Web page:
This type of scenario gives rise to the thought that slots run hot and cold. Gamblers who subscribe to this theory often walk around casinos looking for hot games.
The thing to realize, though, is that slots results are governed by a random number generator. The RNG cycles through millions of payout combinations during each second.
If you sit down to a game and start winning right away, it’s not because the slot machine is hot. Instead, you’re merely benefiting from a good stroke of luck.
A Sports Contest Was Fixed
Sports betting is a tough gambling activity. You can seem to have a winning bet in the bag, then lose on a last-second score.
You may become suspicious if the last second-score was the result of a terrible defensive play. This scenario leads to feelings that a match was fixed.
Many sports organizations take great measures to prevent match-fixing. After all, the integrity of their sport could be ruined if they allow games to be influenced by bettors.
Of course, match-fixing still happens in today’s sports world. Tennis is a prime example of a sport that can occasionally be fixed. But the vast majority of sporting contests run without any sort of outside interference.
How Occam’s Razor Shines Truth on Gambling Losses
Most assumptions about gaming losses are grounded in some form of truth. However, the problem is that gamblers spend too much time fixating on theories that are statistically unlikely.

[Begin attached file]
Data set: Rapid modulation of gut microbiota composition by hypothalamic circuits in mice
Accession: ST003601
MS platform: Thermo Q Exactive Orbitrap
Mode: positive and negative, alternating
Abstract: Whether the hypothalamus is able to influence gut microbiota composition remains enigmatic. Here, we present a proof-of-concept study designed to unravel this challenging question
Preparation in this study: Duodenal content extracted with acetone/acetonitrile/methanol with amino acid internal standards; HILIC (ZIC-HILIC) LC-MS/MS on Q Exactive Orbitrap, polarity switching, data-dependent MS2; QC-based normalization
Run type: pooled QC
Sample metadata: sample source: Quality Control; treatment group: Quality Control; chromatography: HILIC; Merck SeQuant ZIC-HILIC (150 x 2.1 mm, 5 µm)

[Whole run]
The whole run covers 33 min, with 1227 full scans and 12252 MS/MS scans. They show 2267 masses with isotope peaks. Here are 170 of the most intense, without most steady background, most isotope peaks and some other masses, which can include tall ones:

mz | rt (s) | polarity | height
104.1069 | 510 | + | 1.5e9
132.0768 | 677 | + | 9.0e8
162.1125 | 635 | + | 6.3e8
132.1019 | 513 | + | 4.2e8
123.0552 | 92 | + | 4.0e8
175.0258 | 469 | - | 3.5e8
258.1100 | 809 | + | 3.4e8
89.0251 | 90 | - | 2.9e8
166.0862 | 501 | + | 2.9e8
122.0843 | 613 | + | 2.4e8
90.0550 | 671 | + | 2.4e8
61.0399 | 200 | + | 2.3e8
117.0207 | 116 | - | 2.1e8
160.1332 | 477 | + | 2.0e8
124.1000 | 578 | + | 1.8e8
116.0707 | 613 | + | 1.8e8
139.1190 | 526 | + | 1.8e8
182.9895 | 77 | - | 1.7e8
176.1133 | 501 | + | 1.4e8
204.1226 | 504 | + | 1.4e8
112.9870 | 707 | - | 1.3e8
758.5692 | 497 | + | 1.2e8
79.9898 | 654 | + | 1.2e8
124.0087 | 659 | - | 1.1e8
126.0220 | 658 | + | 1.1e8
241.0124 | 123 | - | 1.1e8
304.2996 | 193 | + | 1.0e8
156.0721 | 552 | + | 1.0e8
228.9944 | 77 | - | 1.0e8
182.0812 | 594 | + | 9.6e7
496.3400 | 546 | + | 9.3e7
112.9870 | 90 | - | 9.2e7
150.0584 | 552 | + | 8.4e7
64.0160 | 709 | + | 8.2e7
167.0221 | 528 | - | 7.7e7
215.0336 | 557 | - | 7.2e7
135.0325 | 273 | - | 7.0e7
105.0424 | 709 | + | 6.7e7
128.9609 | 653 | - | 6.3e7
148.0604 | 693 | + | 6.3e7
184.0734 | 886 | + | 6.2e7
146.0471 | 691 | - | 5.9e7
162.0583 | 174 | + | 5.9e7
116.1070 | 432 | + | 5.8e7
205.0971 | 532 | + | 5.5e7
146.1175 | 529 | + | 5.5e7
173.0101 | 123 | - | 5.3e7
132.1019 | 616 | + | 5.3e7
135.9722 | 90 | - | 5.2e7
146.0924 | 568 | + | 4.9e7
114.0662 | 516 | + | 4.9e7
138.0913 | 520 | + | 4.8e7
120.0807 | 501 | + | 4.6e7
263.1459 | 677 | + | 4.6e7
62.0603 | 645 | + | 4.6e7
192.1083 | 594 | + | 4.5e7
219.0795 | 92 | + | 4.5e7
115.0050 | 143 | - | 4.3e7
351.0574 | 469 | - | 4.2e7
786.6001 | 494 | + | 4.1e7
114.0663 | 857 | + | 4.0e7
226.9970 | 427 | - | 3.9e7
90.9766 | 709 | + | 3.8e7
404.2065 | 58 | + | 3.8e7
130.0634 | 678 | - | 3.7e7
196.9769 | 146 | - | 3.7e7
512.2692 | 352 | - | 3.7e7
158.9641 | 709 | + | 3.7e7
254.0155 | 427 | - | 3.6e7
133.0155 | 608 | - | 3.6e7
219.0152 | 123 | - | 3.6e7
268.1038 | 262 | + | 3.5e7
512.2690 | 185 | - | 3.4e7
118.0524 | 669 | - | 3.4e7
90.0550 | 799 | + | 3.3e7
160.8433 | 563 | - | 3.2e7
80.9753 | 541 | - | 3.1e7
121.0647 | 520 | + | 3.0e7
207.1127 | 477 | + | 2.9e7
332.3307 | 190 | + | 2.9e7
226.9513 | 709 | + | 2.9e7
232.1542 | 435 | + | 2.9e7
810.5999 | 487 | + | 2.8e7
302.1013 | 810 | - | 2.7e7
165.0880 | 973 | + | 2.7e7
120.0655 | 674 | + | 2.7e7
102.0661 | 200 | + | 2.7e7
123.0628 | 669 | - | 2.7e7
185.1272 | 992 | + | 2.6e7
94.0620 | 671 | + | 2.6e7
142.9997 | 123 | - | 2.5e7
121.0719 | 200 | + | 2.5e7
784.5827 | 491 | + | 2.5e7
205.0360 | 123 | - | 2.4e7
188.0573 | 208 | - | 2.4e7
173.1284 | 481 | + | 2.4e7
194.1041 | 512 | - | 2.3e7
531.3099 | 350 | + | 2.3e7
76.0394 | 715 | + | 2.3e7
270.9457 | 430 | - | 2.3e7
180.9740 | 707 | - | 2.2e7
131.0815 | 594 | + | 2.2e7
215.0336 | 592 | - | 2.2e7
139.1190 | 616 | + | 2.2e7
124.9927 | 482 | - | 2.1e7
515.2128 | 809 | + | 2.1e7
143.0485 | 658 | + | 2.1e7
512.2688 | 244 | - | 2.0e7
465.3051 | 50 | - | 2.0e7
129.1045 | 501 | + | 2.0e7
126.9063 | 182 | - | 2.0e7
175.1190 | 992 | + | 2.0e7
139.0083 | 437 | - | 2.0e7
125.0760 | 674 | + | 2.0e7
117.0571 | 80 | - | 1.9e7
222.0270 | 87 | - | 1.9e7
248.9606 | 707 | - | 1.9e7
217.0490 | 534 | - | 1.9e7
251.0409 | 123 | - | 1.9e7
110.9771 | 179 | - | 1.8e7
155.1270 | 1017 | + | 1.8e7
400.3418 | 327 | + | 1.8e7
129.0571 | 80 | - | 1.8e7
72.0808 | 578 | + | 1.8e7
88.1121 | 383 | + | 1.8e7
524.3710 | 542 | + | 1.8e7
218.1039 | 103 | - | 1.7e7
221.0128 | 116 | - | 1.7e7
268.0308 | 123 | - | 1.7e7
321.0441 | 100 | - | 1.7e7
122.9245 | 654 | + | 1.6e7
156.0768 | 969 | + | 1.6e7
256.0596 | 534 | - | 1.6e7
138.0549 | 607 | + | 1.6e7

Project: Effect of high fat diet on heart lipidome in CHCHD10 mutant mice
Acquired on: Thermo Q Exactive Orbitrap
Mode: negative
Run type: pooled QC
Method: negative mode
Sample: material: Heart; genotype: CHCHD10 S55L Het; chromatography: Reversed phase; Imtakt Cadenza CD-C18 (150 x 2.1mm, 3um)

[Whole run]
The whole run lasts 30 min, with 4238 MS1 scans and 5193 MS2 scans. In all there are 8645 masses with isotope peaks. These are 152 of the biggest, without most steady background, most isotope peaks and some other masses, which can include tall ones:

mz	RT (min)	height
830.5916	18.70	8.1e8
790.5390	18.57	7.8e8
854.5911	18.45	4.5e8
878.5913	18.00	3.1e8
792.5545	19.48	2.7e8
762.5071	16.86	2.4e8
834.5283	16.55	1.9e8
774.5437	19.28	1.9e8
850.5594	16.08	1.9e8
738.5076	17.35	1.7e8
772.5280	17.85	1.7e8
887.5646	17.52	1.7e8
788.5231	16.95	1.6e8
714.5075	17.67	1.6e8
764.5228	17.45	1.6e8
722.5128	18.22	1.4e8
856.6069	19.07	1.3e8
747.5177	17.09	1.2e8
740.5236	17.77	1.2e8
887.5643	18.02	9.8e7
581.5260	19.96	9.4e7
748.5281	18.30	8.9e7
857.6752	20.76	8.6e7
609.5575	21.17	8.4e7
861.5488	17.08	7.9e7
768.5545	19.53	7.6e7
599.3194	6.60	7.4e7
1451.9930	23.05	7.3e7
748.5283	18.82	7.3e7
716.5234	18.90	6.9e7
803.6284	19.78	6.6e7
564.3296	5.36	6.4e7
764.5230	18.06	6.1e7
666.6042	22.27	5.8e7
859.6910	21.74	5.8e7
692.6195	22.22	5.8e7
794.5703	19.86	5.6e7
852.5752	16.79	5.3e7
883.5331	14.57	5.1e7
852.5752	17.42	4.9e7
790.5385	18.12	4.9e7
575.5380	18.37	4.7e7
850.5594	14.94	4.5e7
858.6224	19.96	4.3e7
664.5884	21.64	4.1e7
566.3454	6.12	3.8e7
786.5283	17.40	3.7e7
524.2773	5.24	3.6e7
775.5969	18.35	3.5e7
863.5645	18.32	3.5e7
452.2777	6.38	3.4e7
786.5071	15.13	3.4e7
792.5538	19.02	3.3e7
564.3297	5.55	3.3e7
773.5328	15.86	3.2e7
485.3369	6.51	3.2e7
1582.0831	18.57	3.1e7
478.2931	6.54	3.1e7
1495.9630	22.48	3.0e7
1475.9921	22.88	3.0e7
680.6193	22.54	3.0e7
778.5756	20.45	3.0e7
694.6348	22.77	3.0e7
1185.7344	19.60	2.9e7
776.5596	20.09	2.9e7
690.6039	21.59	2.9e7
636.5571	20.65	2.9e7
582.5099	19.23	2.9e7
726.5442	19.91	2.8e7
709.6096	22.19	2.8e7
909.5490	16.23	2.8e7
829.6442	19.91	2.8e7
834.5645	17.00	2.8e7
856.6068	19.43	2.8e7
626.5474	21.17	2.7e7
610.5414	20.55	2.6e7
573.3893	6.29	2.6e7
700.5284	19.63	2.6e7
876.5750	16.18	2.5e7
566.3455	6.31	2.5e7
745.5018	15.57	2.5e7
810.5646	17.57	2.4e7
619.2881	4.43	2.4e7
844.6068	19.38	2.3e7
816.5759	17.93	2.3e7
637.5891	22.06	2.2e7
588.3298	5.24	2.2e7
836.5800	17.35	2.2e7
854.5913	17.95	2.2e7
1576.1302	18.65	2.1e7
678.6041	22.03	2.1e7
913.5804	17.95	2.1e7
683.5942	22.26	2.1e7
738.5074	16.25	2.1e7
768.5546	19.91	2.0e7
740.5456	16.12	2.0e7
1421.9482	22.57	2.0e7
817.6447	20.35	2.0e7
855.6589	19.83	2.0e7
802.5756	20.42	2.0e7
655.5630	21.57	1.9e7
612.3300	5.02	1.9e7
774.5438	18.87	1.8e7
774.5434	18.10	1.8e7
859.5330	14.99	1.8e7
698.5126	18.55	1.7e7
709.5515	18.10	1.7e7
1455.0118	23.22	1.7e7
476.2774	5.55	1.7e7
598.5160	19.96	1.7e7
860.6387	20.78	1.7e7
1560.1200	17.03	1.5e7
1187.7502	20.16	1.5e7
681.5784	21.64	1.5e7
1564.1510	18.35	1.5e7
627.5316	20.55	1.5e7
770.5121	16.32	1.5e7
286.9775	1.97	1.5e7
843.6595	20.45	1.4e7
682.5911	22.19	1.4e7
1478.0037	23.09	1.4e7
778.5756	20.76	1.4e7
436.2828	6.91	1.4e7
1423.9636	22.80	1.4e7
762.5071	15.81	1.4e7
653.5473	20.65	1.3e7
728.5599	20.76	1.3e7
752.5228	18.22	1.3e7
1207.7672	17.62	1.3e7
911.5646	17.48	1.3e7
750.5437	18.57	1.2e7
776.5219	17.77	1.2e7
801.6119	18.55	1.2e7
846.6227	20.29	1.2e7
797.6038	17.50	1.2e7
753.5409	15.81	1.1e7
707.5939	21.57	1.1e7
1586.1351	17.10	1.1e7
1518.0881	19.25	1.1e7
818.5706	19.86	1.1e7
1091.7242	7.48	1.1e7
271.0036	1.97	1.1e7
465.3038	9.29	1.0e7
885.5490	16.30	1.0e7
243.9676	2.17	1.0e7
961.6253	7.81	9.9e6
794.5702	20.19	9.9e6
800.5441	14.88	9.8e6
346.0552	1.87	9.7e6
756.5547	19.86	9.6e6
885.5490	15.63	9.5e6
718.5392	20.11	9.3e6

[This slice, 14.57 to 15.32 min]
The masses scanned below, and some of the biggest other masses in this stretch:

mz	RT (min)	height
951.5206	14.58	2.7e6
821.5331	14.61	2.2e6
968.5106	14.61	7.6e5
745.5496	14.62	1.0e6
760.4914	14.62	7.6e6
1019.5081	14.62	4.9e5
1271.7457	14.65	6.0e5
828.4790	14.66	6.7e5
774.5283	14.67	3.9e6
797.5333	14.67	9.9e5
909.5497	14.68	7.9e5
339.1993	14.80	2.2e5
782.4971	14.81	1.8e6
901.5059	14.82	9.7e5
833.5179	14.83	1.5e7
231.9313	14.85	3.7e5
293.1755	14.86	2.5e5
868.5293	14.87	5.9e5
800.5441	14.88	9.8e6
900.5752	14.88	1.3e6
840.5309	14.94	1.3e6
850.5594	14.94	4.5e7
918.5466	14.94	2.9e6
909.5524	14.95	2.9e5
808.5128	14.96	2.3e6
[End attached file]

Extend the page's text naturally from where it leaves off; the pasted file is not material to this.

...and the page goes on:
Online casinos, software providers, and land-based casinos have been caught cheating players or unknowingly running faulty games. However, these incidents are few and far in between.
The entire reason why casinos offer gambling is because they can profit off their edge and other services.
Most operations don’t get greedy enough to further fix their games and dupe players.
Any casino or software provider caught doing so will probably lose their license. Furthermore, their reputation would be stained among players.
Even still, many gamblers use Ad Hoc theories to explain their losing sessions. Such theories include:
- A slot machine is running cold
- Another poker player cheated
- An online casino is running rigged software
- A new player at the blackjack table disrupted the flow of good cards